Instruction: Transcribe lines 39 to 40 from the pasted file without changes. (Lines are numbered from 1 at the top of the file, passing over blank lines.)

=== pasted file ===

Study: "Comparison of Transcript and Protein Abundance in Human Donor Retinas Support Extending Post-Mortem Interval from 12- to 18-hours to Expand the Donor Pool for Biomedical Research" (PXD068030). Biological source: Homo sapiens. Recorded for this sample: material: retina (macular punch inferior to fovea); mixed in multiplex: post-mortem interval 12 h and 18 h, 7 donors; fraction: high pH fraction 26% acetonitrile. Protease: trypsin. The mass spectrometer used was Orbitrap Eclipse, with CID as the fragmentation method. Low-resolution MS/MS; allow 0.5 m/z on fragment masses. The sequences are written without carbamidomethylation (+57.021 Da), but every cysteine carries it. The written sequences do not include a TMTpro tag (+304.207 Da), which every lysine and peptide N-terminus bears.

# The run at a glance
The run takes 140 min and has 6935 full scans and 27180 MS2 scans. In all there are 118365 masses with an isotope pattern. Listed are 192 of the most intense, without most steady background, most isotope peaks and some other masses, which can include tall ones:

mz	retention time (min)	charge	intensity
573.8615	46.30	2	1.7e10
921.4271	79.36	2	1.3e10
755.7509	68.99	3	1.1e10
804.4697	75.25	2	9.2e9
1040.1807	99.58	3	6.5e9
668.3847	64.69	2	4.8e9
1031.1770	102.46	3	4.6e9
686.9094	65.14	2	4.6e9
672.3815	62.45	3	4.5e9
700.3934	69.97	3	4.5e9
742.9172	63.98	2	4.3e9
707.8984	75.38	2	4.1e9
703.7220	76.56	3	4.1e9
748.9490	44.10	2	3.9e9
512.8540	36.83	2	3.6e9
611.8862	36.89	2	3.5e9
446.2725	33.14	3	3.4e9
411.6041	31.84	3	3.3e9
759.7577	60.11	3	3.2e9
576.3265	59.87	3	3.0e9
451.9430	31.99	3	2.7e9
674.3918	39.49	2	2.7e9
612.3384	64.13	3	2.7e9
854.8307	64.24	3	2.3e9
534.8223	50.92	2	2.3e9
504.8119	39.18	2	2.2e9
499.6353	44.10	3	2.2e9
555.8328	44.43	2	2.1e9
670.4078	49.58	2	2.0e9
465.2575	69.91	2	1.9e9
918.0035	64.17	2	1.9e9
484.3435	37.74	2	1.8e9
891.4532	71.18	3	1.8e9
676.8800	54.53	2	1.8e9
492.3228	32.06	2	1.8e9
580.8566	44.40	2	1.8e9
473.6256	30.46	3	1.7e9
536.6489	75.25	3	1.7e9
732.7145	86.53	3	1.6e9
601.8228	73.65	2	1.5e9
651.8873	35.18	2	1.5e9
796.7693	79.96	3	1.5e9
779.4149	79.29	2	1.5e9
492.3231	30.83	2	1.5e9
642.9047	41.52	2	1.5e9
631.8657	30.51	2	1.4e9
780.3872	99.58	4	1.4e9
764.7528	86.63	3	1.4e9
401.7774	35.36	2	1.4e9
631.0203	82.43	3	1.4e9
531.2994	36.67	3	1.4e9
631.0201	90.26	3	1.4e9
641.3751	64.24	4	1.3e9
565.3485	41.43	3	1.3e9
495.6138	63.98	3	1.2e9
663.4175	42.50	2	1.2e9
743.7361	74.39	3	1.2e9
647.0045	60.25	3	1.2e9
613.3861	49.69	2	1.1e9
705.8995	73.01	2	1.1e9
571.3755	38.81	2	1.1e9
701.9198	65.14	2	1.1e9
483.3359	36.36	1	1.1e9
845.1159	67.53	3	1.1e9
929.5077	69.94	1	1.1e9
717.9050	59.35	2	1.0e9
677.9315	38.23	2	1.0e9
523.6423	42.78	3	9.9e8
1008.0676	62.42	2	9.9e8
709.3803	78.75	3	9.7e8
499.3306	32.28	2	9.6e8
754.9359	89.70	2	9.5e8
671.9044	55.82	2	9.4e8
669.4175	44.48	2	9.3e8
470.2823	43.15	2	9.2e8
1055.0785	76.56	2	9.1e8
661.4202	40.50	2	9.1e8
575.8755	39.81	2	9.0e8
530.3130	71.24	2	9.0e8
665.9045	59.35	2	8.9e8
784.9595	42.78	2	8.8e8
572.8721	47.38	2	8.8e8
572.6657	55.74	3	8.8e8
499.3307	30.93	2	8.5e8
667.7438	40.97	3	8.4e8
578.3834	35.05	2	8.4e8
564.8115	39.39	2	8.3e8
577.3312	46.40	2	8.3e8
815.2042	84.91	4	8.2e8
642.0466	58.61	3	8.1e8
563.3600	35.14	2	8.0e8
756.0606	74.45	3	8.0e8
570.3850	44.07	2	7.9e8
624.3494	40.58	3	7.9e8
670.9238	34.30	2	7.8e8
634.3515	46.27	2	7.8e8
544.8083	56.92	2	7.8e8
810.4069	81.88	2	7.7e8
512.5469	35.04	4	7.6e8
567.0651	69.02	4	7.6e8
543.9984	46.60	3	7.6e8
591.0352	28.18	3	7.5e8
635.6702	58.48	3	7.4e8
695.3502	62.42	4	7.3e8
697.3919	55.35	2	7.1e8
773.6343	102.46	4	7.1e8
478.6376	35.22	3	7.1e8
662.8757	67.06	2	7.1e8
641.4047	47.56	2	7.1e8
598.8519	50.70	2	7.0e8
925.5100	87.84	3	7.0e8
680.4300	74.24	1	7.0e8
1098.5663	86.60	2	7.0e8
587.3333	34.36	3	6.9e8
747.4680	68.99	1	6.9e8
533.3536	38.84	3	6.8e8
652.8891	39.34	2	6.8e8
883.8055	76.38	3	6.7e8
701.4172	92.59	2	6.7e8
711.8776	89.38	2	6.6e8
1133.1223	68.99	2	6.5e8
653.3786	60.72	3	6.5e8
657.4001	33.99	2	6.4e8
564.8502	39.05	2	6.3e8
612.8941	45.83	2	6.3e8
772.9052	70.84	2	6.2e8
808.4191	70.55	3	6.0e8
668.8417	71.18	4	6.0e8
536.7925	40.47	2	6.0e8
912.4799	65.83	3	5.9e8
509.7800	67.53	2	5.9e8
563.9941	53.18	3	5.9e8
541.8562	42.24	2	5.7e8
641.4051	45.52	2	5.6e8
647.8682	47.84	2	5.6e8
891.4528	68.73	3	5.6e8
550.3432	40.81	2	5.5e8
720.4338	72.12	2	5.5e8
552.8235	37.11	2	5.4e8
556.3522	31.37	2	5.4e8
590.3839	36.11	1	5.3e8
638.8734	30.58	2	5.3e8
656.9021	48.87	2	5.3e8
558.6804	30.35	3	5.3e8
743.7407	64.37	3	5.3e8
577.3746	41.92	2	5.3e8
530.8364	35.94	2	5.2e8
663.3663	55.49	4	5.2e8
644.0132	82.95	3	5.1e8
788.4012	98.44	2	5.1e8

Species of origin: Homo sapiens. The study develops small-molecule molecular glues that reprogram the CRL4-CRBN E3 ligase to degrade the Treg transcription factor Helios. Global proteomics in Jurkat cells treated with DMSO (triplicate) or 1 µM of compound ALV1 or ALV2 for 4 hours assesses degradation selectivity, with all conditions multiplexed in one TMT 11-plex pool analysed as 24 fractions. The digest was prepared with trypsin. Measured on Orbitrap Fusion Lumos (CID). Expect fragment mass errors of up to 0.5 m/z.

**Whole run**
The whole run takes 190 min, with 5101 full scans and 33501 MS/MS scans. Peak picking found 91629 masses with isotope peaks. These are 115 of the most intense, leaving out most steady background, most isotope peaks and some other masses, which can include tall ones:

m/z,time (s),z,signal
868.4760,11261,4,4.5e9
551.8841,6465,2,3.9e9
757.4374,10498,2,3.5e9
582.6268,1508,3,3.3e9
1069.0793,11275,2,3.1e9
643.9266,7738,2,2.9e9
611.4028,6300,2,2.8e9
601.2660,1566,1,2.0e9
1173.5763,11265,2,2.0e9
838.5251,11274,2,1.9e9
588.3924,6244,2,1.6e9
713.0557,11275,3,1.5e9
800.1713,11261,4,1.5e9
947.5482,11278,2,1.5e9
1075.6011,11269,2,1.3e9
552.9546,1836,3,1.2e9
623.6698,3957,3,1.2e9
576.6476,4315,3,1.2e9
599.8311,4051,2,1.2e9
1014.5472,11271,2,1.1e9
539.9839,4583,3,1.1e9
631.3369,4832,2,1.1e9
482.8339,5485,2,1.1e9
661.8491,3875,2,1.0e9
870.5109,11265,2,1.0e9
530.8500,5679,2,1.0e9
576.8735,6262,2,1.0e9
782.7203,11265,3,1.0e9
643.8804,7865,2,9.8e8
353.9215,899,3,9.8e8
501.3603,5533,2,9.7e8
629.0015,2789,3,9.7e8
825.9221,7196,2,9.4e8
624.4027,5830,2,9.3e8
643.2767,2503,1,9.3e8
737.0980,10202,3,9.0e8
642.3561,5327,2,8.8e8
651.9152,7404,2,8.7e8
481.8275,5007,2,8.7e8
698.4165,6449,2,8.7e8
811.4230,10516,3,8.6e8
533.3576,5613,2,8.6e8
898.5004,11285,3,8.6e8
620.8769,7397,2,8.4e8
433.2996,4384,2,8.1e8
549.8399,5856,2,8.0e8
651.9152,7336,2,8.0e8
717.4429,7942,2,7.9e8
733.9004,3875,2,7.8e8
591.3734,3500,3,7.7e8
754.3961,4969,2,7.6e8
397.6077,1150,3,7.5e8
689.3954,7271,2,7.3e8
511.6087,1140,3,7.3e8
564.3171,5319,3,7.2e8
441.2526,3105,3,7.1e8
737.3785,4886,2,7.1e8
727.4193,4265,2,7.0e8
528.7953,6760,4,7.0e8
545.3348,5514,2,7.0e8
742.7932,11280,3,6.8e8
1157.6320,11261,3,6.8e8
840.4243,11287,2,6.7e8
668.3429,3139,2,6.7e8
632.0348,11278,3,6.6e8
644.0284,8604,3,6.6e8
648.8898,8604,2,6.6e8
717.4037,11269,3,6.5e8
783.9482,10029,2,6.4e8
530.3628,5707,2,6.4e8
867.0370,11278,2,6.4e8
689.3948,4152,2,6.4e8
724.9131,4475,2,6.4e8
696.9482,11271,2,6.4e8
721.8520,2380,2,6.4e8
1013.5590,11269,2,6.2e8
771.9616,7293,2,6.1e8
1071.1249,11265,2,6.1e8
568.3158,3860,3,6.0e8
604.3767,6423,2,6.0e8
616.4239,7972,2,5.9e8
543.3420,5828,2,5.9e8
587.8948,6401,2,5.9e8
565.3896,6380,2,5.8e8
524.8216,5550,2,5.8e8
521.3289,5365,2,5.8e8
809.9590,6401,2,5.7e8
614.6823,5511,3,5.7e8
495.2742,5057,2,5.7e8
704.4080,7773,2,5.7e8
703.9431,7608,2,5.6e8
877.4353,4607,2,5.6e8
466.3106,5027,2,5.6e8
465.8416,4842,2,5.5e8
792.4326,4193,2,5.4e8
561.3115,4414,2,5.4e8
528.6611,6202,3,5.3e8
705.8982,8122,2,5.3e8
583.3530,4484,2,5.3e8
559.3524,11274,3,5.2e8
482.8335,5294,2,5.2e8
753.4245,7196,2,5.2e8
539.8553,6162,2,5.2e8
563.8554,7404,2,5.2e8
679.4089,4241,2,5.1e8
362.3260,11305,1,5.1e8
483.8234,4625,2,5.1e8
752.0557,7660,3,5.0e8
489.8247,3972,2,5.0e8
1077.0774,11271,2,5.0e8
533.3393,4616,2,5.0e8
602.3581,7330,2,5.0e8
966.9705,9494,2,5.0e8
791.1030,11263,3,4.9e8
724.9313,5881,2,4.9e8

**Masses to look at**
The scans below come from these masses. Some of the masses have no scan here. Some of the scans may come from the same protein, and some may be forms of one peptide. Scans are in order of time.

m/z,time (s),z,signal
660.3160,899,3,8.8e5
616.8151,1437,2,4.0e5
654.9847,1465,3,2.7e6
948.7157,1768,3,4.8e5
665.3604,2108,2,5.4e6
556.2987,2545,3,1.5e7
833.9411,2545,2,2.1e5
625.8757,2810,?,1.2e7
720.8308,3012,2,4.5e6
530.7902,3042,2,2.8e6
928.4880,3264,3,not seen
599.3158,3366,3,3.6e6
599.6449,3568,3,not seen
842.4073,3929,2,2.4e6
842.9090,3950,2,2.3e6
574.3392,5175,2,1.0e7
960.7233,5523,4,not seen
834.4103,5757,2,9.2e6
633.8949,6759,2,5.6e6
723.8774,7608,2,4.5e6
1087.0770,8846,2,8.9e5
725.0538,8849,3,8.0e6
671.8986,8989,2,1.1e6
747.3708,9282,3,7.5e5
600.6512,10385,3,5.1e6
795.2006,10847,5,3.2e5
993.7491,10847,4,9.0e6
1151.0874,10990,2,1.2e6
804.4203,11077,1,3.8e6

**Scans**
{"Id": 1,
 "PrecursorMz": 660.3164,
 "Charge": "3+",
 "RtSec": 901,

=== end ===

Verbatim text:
492.3228	32.06	2	1.8e9
580.8566	44.40	2	1.8e9